If Kerala Public Service Commission's proposition gets a nod from the policymakers, amendments to Kerala State and Subordinate Service Rules, 1958, will have to be undertaken in order to identify posts where transgender candidates can be placed.
As different states across India bring forth several inclusive initiatives to make the transgender community a mainstream part of the society, a blaring gap continues to exist as far as job opportunities in the public service commission are concerned.
This was a special concern for the Public Service Commission of Kerala, which had to reject countless applications from the marginalised group every year owing to the lack of proper provisions to accommodate them.
To bridge that gap, the state commission has unanimously decided to address the job aspirations of transgenders in the state and has sought government approval to make provisional amendments to employ transgender candidates in different arms of state civil services.
“At present, all application forms of the commission have only two columns, for male and female candidates. We receive applications from transgenders but do not have a provision to accommodate them. The growing requests for jobs from this section is a natural result of the efforts made by the State to bring them to the mainstream of society. Now the commission wants to provide a space for transgenders and has already written to the government in this regard,” said MK Sakeer, the state PSC Chairman, to The Hindu.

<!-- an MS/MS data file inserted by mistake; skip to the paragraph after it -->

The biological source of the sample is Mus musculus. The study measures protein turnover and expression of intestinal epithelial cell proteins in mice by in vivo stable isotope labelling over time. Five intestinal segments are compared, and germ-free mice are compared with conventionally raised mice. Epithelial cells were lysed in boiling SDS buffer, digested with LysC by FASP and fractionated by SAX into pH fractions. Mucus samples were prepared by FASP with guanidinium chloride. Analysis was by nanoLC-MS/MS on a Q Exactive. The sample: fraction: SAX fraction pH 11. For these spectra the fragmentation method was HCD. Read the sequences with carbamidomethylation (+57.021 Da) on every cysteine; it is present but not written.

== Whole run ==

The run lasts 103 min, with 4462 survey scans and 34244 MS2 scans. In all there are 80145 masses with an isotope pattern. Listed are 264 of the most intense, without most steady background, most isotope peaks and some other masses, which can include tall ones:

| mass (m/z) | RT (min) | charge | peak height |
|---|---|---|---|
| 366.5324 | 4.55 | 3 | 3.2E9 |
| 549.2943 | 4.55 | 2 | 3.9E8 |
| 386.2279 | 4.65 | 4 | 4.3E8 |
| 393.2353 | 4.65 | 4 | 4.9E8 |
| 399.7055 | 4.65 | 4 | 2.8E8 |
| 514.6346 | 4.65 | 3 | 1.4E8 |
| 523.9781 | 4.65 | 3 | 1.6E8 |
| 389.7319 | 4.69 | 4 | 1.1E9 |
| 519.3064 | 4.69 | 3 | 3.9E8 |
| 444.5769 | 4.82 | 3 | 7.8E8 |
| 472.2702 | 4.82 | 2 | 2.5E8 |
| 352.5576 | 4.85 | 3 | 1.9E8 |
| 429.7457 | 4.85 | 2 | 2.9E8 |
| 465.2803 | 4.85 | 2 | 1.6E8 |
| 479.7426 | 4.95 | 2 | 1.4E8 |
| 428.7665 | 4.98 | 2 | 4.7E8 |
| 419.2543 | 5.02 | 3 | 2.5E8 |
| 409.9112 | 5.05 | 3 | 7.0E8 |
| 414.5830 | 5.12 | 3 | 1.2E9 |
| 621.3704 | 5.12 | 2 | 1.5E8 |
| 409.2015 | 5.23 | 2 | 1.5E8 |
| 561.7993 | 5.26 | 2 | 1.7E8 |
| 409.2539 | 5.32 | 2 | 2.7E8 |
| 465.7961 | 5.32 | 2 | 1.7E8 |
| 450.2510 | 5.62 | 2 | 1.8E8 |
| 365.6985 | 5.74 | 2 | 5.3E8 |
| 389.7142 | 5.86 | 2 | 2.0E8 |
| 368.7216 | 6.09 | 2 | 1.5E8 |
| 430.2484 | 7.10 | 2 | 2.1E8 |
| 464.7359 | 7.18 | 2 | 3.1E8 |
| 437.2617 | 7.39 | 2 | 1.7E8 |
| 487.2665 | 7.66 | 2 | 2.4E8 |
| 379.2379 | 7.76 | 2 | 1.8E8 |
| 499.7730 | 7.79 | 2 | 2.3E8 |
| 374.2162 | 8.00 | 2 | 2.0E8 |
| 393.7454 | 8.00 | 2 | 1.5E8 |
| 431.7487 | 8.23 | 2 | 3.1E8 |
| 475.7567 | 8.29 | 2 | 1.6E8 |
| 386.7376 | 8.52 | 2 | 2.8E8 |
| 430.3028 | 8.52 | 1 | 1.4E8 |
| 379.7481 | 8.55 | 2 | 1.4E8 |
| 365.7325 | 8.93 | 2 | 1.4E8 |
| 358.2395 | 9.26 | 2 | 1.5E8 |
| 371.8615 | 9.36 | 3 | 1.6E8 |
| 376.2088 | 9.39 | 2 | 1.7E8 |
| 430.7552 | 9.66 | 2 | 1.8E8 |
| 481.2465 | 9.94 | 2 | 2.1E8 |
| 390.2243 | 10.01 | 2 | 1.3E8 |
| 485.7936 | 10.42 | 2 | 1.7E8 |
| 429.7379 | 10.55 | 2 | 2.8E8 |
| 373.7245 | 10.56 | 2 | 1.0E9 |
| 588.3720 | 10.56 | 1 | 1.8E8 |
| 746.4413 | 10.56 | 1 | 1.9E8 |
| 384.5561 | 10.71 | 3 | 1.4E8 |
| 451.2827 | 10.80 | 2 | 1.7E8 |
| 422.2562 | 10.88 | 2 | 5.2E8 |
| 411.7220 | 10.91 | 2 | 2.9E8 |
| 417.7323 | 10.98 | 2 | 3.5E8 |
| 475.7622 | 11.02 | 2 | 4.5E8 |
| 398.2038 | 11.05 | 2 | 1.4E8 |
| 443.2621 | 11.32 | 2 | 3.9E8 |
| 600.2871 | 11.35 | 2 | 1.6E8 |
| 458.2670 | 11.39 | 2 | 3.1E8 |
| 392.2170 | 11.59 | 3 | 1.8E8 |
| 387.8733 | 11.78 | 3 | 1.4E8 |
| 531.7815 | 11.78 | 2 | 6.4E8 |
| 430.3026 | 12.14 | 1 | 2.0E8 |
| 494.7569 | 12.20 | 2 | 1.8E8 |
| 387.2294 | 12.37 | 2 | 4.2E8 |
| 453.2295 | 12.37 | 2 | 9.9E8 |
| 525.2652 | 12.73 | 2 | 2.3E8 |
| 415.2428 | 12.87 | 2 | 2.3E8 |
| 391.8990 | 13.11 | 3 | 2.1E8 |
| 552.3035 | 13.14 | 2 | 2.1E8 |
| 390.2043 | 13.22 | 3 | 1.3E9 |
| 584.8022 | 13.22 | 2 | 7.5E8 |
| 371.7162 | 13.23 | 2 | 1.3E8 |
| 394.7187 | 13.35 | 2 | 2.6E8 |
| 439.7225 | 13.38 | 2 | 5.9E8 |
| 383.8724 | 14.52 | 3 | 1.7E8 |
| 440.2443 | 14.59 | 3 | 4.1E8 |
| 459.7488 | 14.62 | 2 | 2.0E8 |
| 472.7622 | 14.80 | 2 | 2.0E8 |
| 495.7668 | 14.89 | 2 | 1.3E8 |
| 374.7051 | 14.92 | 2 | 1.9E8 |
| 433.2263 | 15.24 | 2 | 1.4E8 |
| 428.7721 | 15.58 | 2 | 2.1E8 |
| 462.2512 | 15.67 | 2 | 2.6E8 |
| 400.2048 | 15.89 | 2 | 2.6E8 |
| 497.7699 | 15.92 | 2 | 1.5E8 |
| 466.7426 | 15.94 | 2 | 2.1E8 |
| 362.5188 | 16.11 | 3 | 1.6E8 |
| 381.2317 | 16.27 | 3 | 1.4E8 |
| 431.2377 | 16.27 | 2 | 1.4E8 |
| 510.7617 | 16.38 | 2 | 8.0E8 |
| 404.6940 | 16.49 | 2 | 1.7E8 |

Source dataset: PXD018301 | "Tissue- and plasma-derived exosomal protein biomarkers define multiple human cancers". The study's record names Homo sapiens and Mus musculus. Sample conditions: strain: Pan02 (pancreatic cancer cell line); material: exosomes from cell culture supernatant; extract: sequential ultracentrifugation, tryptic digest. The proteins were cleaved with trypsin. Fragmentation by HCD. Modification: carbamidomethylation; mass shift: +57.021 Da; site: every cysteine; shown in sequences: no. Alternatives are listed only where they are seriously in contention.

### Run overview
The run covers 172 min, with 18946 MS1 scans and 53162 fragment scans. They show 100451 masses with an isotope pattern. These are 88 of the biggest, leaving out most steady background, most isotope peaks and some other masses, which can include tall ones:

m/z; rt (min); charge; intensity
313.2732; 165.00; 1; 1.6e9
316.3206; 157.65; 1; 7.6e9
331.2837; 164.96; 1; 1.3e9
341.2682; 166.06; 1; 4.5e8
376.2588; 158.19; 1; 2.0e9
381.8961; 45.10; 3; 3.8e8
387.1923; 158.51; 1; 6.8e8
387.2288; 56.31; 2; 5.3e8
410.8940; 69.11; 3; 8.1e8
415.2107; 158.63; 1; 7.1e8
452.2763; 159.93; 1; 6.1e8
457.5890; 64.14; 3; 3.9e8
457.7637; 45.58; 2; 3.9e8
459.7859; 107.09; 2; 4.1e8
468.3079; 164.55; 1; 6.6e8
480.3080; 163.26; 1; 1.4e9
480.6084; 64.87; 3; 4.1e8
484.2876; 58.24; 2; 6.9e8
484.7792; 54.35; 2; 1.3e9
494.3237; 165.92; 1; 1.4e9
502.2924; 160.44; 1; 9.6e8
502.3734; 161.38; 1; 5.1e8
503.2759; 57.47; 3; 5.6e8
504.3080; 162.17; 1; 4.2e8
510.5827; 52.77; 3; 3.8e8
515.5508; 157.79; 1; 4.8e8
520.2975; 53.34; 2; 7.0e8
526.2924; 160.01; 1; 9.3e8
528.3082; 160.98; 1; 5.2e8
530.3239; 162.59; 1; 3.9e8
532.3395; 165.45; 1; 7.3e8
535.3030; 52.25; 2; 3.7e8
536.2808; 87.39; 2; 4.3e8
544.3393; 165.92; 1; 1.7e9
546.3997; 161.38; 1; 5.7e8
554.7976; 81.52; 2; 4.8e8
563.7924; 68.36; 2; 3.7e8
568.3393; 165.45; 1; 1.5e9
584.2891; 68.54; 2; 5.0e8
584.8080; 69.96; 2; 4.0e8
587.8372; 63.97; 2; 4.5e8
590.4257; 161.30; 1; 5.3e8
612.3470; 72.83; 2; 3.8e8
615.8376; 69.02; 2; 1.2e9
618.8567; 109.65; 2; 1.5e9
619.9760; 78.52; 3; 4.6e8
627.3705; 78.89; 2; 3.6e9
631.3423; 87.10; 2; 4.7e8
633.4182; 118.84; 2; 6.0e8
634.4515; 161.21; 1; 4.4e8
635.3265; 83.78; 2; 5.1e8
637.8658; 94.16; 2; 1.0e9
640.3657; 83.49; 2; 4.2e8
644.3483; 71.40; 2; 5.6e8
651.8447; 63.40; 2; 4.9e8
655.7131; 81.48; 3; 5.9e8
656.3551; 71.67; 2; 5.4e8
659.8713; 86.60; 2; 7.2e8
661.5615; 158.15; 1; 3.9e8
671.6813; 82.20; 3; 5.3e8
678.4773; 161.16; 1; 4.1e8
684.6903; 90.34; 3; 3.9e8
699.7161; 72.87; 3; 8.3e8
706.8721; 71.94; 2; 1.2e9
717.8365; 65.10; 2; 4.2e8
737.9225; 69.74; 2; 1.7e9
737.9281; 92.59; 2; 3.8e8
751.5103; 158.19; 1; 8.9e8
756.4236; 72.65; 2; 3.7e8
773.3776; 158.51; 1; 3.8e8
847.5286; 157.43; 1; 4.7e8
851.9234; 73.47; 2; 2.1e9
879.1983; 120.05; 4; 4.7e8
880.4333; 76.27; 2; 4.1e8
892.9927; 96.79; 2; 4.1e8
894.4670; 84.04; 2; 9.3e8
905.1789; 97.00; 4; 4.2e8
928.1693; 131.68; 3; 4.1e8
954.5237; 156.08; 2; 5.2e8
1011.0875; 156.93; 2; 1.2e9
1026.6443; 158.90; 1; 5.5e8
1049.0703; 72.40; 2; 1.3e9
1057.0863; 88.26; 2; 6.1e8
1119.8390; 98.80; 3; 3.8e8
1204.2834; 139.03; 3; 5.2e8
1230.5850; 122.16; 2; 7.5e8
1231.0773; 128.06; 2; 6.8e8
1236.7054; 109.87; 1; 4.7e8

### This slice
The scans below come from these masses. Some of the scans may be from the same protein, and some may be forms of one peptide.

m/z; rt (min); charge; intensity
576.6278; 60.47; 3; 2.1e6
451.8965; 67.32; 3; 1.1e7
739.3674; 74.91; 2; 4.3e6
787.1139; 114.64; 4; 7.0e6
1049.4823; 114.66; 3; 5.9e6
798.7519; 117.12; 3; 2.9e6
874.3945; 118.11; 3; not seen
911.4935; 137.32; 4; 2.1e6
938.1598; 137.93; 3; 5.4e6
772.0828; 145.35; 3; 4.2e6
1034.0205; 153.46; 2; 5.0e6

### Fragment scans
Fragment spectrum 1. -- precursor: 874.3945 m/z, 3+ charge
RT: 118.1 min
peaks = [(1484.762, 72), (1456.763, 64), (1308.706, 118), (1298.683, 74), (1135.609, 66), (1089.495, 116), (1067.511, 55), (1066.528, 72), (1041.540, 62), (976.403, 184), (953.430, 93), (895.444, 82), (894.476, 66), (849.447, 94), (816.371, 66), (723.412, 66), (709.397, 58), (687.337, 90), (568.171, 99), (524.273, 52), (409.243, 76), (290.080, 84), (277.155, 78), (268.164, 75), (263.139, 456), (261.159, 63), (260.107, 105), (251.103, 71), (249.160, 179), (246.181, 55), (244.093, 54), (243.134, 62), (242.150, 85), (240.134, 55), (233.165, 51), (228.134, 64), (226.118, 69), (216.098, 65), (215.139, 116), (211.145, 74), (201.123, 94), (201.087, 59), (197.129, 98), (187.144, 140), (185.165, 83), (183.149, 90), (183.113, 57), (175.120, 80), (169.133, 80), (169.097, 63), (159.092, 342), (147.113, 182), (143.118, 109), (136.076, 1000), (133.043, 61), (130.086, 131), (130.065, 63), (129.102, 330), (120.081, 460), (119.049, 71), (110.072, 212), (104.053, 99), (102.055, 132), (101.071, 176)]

Contrary to other state commissions across the country, Kerala’s civil service division is the sole authority which oversees the recruitment and appointment process of every single arm ranging from police to teachers in the state.
If the proposition gets a nod from the policymakers, amendments to Kerala State and Subordinate Service Rules, 1958, will have to be undertaken in order to identify posts where transgender candidates can be placed.
The revision will also pave the way for a thorough evaluation of every suitable job profile and its requirements through collaborative involvement of each department.
The landmark provision, once commissioned, will not just establish a legitimate employment space for the transgender community in Kerala’s government services but also give them a chance to vie for posts alongside every other aspirant in the ambit of the civil services.